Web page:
The Glasgow Climate Pact urges countries to “accelerate efforts to” phase out“, rather than “phase out”, coal flow that is not softened by carbon capture and storage. This subtle text change surfaced at the end of COP26, the last UN conference on climate change, at the urging of India and China. So these two countries are responsible for the disappointing outcome of the summit, as many suggest?
Formed largely by plants and animals buried in the Carboniferous period from 359 to 299 million years ago, fossil fuels such as coal and natural gas are found on every continent. But their worldwide distribution is not even – India and China have significant coal reserves, but relatively little natural gas.
Provide 37% of the world’s energy, coal is the largest source of electricity generation worldwide. It is expected to remain the main source of energy in the 2030s, especially since its use in India is in China: still growing.
The UK has reduced its CO2 emissions by switching from coal to natural gas. Coal produced 41% of the country’s electricity in 2012, while natural gas made up 25%. A decade later, coal almost not present in the energy mix of the UK and natural gas, the biggest source.
Why natural gas burns cleaner than coal is due to a chemical quirk. The amount of CO₂ produced when a particular fuel is burned is largely a function of the elements that make up the fuel. Natural gas consists for the most part of carbon and hydrogen. This combination has a very high energy content compared to other fuels and thus produces relatively less CO₂ emissions per unit of combustion it generates. Impurities such as sulfur, which are common in coal, increase the amount of CO₂ generated per unit of heat. This means that even the highest quality coal produces double the CO₂ emissions of natural gas per unit of energy.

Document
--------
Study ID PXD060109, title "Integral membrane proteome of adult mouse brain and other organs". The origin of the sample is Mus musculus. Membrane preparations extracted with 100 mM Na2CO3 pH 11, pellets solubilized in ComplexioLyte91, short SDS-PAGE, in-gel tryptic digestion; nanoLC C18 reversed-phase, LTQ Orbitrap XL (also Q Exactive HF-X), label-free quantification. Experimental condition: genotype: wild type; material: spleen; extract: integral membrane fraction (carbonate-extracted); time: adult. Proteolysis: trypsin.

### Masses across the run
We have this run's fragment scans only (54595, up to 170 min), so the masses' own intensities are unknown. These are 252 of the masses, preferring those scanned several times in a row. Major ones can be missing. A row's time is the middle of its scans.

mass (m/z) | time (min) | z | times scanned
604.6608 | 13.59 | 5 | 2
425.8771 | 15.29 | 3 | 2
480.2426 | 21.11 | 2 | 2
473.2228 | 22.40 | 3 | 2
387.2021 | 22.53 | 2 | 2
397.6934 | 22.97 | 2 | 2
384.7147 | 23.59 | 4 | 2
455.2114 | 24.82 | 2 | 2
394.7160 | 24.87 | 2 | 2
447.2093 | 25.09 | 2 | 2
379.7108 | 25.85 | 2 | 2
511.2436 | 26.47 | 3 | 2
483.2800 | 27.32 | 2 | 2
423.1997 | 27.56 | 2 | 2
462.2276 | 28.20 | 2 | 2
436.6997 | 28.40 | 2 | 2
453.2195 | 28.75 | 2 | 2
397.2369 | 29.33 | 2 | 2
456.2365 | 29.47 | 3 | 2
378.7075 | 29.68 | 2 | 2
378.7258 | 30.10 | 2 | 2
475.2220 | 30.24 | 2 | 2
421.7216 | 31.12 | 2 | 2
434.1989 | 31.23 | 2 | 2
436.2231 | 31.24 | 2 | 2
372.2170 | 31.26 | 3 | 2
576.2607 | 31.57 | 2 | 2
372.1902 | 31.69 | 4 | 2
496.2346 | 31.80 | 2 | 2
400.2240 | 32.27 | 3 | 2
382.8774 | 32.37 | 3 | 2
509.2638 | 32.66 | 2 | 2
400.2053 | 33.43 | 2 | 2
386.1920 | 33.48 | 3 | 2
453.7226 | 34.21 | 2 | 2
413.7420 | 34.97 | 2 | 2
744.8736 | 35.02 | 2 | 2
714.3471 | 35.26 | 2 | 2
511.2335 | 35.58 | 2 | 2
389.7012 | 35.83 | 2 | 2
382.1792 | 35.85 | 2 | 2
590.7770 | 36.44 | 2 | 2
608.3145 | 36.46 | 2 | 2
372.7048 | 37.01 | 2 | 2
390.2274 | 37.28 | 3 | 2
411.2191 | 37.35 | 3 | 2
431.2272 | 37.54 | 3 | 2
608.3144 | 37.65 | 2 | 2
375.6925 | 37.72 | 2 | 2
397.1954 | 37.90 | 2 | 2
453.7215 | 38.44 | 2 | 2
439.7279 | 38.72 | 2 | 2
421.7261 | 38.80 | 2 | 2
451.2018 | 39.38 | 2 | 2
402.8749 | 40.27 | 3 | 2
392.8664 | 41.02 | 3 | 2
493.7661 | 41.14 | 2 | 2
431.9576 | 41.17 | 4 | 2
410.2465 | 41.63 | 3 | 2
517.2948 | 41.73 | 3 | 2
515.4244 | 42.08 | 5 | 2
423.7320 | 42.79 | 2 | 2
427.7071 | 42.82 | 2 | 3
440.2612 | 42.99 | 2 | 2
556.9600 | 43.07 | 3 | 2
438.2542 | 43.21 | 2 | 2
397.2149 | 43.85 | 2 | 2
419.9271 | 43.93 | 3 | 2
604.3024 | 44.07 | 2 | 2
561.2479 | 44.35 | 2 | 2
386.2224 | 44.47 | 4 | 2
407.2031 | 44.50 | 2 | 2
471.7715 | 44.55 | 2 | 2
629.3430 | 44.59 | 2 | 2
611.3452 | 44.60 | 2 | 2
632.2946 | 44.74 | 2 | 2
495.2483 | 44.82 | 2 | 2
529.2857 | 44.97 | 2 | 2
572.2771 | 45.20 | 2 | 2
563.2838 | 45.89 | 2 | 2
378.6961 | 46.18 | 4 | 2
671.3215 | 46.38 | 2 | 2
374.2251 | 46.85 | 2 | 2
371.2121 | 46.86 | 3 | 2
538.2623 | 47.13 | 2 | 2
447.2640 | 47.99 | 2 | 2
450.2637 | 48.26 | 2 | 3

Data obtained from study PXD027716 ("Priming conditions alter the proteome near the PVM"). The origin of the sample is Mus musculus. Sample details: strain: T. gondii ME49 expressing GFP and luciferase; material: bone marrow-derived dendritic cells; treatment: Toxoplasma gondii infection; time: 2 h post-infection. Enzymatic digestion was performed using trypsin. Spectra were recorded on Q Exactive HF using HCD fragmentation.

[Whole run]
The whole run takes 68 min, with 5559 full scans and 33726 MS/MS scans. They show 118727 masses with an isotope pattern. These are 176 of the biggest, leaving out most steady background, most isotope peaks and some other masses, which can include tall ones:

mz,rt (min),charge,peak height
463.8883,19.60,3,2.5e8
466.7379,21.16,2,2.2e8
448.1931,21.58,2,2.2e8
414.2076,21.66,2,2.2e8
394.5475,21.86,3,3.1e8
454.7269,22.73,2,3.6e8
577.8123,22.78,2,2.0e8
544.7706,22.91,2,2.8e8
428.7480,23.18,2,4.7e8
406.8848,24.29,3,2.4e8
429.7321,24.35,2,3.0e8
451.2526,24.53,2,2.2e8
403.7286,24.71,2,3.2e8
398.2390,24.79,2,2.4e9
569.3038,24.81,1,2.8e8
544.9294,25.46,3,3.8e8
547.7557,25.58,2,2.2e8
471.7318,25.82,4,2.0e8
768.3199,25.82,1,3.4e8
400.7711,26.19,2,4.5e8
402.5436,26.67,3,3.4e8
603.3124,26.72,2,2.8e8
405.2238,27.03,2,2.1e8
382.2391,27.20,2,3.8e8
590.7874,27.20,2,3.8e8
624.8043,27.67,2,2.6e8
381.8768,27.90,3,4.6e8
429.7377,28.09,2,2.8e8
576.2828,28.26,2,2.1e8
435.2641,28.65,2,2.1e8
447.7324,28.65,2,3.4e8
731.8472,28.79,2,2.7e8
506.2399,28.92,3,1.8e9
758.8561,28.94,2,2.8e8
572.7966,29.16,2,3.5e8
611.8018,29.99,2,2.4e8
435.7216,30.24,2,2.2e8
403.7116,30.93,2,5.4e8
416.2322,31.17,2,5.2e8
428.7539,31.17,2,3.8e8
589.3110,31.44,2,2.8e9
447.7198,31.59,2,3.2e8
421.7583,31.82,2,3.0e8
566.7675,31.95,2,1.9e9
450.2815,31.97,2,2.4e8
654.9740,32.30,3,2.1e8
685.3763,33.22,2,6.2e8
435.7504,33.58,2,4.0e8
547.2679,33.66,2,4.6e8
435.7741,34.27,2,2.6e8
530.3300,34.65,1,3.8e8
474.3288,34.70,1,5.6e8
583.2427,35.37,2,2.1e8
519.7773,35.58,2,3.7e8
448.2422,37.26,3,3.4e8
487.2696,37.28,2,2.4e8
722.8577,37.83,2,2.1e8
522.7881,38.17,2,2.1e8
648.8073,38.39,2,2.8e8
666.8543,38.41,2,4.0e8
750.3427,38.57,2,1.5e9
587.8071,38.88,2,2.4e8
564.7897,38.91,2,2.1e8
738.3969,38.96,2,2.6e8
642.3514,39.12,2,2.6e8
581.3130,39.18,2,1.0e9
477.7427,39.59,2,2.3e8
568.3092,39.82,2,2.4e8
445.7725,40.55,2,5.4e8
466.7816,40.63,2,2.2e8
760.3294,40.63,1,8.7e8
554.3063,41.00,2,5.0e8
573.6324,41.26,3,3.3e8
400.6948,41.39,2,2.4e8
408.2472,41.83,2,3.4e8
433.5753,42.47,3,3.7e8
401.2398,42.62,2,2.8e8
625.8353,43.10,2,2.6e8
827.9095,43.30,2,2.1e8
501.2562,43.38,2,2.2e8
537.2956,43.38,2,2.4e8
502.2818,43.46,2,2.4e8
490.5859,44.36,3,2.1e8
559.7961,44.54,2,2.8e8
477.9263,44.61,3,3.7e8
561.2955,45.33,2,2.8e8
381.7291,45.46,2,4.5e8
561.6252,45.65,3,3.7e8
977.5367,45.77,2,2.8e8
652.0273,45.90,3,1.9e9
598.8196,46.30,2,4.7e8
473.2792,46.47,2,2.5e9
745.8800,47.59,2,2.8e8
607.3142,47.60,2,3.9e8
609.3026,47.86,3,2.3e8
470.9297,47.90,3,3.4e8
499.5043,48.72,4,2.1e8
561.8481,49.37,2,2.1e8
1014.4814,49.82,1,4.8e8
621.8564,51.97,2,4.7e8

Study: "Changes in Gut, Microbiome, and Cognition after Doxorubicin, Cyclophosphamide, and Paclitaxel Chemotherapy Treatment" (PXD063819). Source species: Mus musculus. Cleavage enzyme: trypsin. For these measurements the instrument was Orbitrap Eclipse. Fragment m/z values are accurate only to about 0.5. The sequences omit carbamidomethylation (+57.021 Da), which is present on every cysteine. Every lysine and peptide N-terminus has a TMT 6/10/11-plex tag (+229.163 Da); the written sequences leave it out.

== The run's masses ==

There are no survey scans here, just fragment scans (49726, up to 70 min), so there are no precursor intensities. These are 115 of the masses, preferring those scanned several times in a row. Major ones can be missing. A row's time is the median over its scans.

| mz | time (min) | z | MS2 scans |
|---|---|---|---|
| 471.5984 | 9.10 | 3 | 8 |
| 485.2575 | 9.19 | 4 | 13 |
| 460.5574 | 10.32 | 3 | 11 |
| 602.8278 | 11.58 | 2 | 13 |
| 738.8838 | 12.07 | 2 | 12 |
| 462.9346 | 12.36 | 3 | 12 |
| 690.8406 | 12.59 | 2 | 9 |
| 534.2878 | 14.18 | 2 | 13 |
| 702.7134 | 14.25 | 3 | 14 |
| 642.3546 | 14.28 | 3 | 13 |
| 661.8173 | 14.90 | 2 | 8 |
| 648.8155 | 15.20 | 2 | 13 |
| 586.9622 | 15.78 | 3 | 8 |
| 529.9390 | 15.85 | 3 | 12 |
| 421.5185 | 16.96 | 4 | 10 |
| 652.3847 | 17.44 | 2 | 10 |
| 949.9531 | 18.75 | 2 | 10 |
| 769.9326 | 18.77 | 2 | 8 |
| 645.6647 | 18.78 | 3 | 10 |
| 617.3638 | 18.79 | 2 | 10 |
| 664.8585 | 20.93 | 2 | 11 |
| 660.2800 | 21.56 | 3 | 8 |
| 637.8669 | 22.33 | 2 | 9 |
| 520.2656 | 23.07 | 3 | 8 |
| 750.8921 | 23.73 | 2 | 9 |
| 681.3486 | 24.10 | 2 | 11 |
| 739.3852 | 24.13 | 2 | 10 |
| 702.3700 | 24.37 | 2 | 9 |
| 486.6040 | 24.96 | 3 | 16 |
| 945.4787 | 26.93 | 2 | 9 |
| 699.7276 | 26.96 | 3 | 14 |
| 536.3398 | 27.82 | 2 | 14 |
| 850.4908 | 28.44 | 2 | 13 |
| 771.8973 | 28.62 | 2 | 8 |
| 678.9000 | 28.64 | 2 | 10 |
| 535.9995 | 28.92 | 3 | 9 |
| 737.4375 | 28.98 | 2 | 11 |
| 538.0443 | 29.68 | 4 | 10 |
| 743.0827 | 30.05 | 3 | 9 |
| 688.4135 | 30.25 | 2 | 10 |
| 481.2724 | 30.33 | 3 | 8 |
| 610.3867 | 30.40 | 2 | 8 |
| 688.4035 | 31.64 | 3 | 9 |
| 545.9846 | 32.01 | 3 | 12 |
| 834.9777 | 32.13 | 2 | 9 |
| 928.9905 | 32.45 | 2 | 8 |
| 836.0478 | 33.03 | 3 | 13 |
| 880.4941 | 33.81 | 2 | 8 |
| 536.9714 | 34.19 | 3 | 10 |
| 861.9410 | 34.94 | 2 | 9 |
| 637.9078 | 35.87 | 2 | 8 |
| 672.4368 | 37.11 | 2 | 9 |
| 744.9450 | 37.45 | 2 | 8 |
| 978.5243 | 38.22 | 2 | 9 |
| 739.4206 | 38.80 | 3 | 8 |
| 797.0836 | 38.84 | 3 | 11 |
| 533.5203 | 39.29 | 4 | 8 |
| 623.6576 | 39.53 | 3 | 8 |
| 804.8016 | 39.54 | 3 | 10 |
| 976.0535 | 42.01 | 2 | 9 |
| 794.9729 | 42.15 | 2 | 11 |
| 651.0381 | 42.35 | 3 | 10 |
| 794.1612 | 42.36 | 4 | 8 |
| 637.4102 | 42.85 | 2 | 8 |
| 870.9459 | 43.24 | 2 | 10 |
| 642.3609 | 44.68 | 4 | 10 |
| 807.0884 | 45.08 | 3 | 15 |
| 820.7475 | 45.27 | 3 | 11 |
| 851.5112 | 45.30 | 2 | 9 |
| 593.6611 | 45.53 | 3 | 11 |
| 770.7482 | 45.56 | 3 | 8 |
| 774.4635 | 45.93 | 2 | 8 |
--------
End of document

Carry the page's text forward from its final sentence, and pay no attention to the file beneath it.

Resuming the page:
Energy demand is closely related to productivity. As economies such as China and India grow and develop rapidly, their energy demand is expected to increase rise together. But their ability to follow the UK in switching from coal to natural gas as a primary source of electricity generation is limited as they have relatively less natural gas. The UK produces more than half of its natural gas from the North Sea and has made great strides in offloading coal.
No mitigation without help
Per person emissions in both China and India are still substantially lower than almost all developed countries. Emissions per person in India are less than a quarter of the global average and about a tenth that of the US. Near a quarter of all CO2 emissions come from manufacturing products that are exported and consumed in other countries. Textiles and clothing exported from India and South Asia account for: more than 4% of global emissions.
Labeling India and China as the main villains of COP26 is a useful story. The financial aid that the rich countries promised but failed to deliver as part of the Paris Agreement signed in 2015 was supposed to help developing countries ditch coal for cleaner energy sources. And while the world denounced India and China for weakening the Glasgow Climate Pact’s coal resolution, few questioned the fossil fuel projects underway in developed countries like the UK. Cambo Oil Field and the Line 3 oil pipeline between Canada and the US.
Switching from coal to gas offers a quick and partial win for reducing CO₂ emissions, but it depends on geology and geography. A quick switch to renewable energy sources is easier when the demand for energy does not grow as fast, as in fast developing countries. These countries need financial help from wealthier countries to make that leap. Until that is achieved, developed countries have no right to lay the disappointment of COP26 at the feet of China and India.
This story is part of The Conversation’s coverage of COP26, the climate conference in Glasgow, by experts from around the world.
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